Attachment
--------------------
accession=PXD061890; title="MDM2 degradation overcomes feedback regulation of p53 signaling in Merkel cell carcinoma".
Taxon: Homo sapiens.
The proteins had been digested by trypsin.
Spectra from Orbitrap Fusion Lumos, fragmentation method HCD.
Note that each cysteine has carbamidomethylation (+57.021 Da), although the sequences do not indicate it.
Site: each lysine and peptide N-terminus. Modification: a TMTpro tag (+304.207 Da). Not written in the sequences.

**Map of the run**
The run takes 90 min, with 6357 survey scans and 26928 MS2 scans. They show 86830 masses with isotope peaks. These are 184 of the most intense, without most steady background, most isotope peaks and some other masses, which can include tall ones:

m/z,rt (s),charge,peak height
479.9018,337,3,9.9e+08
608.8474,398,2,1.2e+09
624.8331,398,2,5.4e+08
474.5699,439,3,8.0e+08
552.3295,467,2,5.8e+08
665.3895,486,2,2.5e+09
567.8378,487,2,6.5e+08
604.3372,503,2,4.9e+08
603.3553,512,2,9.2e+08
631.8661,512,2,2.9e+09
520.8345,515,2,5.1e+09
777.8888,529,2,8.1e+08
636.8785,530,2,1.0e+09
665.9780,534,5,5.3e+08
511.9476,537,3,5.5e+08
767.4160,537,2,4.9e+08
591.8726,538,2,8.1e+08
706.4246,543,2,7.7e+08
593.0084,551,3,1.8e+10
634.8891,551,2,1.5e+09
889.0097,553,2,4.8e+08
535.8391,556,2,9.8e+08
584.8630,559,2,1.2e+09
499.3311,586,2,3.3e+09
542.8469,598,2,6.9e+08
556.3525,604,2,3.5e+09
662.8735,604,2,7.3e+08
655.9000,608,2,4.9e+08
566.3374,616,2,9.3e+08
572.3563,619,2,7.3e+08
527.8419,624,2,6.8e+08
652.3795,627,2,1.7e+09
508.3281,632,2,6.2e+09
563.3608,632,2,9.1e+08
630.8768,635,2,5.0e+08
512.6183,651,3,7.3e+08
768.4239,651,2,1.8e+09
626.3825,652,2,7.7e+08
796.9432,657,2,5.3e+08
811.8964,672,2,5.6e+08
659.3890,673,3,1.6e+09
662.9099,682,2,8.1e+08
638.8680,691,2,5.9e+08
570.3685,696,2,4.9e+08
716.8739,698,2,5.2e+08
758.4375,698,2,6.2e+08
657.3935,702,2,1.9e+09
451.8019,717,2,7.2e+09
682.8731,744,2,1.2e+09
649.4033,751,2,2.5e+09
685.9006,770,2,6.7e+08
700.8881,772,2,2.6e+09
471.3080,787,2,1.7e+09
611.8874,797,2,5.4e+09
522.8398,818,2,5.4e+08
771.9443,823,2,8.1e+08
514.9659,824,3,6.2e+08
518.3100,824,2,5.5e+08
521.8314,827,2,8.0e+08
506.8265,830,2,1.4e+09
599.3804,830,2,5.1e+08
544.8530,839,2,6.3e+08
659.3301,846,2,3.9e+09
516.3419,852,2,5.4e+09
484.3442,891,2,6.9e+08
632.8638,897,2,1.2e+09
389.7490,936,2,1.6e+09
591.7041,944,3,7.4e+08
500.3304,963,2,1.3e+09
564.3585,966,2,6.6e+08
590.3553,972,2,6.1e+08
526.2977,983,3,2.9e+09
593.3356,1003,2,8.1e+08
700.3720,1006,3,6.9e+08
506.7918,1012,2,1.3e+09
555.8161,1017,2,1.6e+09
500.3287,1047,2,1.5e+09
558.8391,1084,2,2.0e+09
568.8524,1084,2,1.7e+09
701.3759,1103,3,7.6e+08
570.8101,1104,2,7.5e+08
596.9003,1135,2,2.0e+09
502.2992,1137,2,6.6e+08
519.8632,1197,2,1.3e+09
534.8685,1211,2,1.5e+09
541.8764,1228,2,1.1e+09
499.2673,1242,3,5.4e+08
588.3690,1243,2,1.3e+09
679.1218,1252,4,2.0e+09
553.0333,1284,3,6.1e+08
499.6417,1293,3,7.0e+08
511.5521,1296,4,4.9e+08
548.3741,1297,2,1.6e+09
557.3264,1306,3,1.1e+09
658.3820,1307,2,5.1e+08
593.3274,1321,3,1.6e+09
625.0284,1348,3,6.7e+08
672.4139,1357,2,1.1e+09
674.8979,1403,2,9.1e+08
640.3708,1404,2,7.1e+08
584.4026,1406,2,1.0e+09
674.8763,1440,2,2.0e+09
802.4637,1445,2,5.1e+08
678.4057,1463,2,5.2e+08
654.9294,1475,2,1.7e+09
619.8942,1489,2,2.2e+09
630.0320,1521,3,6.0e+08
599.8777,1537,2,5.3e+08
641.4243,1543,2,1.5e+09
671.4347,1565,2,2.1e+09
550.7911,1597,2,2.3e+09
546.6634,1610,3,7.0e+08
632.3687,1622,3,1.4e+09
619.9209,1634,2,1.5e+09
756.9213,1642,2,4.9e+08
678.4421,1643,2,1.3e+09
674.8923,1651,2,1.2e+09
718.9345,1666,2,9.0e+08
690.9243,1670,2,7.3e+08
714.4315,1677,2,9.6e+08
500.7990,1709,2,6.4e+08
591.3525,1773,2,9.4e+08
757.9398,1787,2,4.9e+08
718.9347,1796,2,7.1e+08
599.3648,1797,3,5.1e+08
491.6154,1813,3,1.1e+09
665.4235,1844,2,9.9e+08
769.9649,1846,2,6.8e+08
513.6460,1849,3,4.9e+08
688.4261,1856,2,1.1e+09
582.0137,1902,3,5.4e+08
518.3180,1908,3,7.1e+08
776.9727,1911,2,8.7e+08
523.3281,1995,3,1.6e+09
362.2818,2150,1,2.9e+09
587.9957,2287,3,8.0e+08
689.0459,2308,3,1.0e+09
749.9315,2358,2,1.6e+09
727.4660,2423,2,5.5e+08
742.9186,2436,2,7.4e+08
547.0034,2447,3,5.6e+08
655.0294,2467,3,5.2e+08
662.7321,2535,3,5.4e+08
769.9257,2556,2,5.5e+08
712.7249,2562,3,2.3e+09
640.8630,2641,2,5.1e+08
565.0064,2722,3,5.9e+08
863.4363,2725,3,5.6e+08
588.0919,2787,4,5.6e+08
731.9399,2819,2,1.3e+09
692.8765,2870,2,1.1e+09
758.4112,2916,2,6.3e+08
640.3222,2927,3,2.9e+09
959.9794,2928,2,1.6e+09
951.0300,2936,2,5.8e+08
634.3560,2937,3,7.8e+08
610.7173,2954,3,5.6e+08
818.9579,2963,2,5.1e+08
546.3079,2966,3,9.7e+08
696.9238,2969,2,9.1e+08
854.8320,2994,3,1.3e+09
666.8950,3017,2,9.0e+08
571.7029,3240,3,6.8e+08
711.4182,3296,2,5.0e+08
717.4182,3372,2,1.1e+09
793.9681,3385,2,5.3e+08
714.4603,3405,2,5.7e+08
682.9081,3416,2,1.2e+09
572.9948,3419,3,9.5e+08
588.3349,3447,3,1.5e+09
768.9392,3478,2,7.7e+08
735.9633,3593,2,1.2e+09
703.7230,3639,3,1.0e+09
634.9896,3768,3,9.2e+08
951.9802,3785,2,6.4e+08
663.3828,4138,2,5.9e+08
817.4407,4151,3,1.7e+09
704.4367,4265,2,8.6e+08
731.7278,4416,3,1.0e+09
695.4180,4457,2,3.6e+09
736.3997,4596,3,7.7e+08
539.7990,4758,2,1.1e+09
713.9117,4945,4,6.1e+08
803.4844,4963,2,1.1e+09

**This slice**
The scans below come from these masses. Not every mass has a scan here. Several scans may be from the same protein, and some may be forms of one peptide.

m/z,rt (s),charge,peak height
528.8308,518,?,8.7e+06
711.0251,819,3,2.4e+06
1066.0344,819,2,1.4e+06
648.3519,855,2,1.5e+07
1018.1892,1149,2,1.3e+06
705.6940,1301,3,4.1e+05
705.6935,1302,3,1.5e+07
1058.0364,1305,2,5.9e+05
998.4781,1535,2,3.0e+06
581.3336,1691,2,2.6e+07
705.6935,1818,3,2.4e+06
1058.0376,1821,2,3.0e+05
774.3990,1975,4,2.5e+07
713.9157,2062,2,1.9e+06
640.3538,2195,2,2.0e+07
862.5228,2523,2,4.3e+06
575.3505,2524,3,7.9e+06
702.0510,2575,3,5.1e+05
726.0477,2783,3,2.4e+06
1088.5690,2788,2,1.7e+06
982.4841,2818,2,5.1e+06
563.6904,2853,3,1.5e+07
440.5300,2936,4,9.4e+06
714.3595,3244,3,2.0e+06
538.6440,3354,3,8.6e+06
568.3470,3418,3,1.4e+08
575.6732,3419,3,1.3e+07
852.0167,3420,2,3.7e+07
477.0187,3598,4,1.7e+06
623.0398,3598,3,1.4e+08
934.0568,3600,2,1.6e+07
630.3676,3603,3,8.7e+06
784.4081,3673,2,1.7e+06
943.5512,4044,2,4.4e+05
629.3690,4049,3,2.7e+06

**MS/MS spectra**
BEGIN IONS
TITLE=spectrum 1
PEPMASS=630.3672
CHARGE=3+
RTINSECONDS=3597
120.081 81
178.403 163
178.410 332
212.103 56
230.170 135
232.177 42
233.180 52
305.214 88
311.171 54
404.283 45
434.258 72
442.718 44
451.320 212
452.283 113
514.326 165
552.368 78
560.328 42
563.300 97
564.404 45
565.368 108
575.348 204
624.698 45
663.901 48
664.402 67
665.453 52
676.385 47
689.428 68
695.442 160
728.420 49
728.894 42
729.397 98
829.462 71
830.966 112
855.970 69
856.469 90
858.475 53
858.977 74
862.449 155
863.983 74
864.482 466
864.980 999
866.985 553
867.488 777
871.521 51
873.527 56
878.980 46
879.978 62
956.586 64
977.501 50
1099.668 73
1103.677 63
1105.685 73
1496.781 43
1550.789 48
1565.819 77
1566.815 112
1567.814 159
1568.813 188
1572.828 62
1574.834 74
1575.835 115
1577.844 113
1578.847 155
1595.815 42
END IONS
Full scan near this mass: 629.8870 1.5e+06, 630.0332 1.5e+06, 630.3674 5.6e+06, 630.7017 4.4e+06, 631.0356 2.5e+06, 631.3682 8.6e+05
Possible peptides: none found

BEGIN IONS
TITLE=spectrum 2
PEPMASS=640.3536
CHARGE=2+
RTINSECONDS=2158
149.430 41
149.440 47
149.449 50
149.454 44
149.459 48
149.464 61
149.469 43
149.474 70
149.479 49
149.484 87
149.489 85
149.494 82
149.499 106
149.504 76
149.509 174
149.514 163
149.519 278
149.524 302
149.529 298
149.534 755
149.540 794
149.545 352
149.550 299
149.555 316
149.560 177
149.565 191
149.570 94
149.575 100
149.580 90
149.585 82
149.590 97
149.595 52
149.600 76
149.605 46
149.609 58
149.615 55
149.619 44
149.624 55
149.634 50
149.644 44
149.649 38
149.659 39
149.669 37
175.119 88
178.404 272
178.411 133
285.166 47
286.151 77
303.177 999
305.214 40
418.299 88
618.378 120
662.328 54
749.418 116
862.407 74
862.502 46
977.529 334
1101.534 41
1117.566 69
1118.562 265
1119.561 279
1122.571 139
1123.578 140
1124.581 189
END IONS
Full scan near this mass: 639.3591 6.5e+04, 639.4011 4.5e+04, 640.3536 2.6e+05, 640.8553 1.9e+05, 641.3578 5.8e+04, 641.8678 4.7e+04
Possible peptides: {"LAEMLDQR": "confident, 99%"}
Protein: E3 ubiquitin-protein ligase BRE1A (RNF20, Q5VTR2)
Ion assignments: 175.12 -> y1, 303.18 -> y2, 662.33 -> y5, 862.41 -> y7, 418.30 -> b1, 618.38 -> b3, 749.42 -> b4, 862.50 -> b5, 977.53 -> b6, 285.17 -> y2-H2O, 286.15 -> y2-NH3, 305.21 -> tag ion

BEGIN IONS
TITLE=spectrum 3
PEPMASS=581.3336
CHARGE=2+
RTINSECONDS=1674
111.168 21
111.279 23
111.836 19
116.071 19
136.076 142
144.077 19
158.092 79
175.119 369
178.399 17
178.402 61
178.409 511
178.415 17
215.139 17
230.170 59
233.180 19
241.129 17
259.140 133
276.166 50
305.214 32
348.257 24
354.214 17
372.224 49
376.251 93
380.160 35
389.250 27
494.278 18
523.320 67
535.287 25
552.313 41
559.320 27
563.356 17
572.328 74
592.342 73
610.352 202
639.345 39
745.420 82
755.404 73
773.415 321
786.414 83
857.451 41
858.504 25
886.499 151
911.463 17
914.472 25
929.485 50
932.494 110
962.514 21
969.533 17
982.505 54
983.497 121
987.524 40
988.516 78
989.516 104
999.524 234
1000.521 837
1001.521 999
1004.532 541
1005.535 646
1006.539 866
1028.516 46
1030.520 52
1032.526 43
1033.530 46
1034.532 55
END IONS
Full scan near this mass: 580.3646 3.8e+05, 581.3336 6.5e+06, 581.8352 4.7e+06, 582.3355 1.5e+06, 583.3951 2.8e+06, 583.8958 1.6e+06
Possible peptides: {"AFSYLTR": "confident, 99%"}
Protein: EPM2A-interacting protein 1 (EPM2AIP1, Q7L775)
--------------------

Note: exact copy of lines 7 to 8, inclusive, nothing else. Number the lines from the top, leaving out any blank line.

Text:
**Map of the run**
The run takes 90 min, with 6357 survey scans and 26928 MS2 scans. They show 86830 masses with isotope peaks. These are 184 of the most intense, without most steady background, most isotope peaks and some other masses, which can include tall ones: